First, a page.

Things in common game! 

I’ll preface this game by saying that when everyone checked in to camp, they were given a yarn tied around their wrists.  Groups who came in together were told to get different colors.  We had pre-cut a pile of them, seven different colors.  Then, during the event when we needed to break up into groups – using yarn color was the easiest way to go.  By breaking up people who traveled together, ladies were forced to make new friends and get out of their social comfort zones.

How to play the game:  Teams were given five minutes (or was it ten?) to brainstorm a list of things they had in common, every single one of them!  Team with the most commonalities, wins.  A prize will be given (we used a paper bag full of candy and treats).  The catch is that if other teams also listed the same thing, they’d cancel each other out.

After time was called, we went one team at a time and they read their lists, if others heard something called out that they had written down, they’d cross it off.

It went really well.  They ladies had to get creative, clever and learn about each other very quickly.  The ONLY way to succeed was to find things out about each other.   The pressure of the timer helps everyone to bond by coming together.

I created this game based off some similar ones I’d seen online.  I really loved it.  The winning team had 37 items!  Examples ranged from “we all love chocolate,” to listing anatomical consistencies, “we all have boobs,” “we all have hair” being some (it’s easier for a same-gendered team to play if you go that route!).  Some answers were really sweet.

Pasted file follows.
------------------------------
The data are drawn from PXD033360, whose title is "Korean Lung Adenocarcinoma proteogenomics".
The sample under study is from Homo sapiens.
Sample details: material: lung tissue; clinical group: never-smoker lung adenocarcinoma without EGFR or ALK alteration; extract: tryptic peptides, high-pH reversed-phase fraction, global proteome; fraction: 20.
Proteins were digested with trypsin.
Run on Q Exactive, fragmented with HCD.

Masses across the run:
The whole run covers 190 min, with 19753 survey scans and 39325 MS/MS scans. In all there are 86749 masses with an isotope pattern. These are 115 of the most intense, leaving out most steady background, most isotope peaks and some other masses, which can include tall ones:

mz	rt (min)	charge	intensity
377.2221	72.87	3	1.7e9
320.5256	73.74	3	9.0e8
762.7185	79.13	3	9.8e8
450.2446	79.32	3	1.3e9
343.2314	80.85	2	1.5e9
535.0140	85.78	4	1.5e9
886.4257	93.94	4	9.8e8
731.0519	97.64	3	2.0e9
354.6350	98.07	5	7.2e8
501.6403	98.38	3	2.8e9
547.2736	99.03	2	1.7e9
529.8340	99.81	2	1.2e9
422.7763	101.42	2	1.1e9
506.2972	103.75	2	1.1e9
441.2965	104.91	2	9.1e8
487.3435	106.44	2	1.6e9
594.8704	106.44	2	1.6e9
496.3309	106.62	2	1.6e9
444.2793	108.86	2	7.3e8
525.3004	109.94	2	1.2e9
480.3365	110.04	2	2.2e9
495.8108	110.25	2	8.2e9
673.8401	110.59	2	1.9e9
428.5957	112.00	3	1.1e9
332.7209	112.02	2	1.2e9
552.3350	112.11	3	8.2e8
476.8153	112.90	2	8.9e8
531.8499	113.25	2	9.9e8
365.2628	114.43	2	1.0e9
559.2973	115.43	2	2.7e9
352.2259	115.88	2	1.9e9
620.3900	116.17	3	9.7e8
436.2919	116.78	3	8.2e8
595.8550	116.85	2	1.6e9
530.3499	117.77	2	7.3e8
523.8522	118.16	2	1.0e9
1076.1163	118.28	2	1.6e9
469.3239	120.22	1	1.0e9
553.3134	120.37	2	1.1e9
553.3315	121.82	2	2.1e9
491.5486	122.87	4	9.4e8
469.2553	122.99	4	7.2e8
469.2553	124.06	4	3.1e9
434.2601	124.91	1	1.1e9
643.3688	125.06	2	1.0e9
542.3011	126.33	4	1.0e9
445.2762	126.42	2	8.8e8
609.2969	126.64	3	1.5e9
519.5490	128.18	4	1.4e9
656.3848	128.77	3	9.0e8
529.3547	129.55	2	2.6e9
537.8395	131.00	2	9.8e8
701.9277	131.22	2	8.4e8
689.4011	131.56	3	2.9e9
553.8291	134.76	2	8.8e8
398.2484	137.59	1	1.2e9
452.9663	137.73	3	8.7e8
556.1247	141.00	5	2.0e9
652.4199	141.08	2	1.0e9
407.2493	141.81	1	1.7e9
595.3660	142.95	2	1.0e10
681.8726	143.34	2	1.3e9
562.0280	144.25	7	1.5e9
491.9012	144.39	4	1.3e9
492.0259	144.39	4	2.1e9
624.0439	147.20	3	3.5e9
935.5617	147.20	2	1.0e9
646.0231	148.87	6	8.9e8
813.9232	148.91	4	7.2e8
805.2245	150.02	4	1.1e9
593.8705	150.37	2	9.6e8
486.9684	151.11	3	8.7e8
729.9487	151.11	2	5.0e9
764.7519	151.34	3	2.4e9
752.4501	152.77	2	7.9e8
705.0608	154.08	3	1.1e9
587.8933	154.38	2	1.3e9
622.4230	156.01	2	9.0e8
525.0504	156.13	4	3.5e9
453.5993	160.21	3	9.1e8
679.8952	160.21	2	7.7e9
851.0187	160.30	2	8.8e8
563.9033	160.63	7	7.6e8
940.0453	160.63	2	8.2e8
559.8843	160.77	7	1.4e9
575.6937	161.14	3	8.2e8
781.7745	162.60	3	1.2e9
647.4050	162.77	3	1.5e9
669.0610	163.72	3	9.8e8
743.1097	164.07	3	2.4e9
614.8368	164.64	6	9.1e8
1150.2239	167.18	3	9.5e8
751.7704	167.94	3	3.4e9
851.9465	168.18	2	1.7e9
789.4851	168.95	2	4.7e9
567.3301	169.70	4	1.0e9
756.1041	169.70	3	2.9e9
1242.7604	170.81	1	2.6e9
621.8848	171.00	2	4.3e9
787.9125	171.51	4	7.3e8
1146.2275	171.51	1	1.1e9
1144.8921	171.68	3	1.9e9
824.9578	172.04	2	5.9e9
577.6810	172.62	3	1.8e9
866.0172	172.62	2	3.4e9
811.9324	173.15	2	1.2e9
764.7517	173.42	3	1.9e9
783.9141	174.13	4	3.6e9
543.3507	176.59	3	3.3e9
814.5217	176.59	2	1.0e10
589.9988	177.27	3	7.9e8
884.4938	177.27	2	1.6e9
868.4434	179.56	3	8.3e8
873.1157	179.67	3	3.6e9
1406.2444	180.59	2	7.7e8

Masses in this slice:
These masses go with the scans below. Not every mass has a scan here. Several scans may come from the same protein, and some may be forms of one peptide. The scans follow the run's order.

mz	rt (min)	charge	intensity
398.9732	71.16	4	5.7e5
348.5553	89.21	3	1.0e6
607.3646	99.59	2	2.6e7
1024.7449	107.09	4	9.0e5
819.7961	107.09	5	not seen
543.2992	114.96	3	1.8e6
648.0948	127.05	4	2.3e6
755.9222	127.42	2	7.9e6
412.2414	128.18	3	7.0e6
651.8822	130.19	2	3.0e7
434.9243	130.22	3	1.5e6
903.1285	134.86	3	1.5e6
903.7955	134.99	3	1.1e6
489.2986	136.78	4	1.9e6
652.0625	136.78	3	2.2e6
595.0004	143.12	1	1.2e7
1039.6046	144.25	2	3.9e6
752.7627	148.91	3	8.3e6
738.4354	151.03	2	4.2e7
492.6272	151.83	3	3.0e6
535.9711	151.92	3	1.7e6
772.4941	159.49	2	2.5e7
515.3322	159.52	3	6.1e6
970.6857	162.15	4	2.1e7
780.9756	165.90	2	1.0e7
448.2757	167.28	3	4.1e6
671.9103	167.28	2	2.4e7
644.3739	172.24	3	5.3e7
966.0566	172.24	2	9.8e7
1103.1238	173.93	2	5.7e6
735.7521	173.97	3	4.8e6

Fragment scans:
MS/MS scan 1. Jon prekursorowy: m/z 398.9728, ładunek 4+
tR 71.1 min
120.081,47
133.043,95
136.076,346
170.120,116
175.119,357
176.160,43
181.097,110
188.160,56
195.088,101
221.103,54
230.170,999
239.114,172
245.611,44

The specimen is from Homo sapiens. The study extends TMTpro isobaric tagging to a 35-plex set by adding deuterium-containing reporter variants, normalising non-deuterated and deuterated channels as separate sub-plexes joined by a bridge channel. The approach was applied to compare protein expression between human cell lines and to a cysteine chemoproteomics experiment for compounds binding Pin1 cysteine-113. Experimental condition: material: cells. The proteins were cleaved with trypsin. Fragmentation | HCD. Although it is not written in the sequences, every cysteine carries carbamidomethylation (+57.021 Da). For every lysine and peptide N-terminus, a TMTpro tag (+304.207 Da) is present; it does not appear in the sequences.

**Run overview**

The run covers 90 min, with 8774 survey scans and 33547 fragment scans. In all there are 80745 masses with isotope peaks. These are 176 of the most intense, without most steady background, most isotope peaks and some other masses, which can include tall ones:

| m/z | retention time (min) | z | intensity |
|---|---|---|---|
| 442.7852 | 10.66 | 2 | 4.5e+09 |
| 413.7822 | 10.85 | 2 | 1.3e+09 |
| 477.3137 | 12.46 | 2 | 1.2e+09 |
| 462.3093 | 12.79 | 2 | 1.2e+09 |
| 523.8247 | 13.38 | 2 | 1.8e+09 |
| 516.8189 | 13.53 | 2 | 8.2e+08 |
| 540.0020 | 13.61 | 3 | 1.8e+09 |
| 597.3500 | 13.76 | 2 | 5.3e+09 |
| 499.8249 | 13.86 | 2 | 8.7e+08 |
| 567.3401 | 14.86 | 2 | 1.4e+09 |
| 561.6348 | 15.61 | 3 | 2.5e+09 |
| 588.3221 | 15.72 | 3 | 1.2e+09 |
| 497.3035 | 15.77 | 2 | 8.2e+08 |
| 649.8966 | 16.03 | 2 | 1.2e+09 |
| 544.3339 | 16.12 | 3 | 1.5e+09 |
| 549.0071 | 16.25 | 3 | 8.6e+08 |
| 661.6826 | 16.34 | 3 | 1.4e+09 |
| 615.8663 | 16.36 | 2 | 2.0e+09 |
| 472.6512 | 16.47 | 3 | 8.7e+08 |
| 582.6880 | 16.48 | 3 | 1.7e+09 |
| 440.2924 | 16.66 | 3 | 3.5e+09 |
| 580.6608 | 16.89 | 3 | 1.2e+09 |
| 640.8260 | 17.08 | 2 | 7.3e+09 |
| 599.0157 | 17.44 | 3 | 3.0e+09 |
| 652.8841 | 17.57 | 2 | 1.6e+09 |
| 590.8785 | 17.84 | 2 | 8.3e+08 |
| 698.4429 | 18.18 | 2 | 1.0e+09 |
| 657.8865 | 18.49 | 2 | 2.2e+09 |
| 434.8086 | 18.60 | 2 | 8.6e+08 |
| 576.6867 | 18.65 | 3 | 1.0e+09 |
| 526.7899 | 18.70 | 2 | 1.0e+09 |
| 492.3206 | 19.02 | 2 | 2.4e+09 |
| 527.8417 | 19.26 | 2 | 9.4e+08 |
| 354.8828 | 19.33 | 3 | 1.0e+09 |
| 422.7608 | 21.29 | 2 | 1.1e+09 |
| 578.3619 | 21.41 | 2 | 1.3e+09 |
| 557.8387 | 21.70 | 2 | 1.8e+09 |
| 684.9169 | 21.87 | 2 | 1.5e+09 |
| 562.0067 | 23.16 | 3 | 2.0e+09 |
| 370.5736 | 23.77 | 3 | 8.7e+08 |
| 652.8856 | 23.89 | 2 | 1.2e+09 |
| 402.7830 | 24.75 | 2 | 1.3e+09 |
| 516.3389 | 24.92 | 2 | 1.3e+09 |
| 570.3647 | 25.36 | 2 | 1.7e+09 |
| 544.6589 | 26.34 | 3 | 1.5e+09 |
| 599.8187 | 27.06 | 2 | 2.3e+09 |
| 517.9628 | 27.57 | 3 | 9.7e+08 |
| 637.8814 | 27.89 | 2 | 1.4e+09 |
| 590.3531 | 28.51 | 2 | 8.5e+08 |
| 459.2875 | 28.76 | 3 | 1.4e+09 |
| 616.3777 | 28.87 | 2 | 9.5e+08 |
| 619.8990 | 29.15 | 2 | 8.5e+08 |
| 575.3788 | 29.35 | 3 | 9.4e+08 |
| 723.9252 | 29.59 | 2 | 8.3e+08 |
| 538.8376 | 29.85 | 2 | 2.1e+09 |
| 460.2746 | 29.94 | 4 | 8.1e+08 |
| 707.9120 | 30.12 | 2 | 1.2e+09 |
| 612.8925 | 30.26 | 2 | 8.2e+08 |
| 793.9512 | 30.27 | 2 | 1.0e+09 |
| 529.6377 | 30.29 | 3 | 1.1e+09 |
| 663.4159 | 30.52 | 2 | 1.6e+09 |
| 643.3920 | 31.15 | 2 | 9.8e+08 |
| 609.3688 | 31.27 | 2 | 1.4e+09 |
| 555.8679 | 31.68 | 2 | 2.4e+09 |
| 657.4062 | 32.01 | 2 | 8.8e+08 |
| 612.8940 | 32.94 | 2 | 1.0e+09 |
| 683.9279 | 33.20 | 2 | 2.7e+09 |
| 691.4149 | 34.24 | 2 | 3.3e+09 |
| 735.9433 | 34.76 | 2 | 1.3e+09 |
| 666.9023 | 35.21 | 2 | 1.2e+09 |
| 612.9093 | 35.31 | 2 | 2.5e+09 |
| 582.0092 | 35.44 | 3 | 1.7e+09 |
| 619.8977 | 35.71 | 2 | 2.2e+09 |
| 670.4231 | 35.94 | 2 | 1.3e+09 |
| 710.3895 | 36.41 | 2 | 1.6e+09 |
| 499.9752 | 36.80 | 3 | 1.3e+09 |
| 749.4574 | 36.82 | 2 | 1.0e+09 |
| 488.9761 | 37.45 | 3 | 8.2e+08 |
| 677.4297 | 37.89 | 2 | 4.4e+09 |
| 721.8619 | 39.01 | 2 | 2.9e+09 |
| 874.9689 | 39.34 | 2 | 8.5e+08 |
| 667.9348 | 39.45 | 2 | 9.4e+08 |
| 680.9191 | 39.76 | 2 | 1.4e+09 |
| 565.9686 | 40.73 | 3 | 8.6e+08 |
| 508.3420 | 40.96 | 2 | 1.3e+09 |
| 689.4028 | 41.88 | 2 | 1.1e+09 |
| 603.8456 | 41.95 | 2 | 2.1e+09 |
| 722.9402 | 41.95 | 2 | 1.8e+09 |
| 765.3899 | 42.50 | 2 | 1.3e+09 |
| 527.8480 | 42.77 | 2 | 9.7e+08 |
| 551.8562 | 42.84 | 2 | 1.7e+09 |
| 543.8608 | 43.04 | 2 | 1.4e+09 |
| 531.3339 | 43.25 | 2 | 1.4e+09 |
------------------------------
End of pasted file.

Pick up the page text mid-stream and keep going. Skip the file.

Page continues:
Pros: Players get to know each other, it was fun, the sillier the answers – the more everyone laughed.  It got the teams working together, competing.  It was everything an ice breaker should be.

Cons: I think it could get a bit boring during the reading.  Since there’s only one list, a lot of people just had to listen and hang out during the reading phase.  It could be hard to figure out things you have in common, especially if they were more meaningful things/less superficial.

Mad Libs-styled Skits

skit performance - this one took place in narnia!

We ran this game in three parts – so it helped to fill a lot of time, and the opportunity for teamwork was immense.

How the game is played: 

every team did a great job!

Part One: Every team takes out a sheet of paper.  Annmarie and I give them six categories, they must come up with something for each one.

Our’s were:  a location (anywhere – real or fictional), a date (day, month, year – past, present or future), a food, a celebrity, a Bible verse, and an Olympic sport.

The teams filled in the lists and then we collected them.  And of course, we redistributed them so each team had a list they didn’t create.  The instructions were that each team must create a performance using ALL six elements on their list, each one must be incorporated somehow.  We told them they could write a song, put on a skit, anything really!

amanda on the guitar as her team sang an original, and hilarious, song!

 

i loved watching all of the performances

Part Two: We just gave them all 20 minutes to practice.  Practice during free time was encouraged, but just to make sure everyone did a great job, we opted for practice time instead of doing a different ice breaker.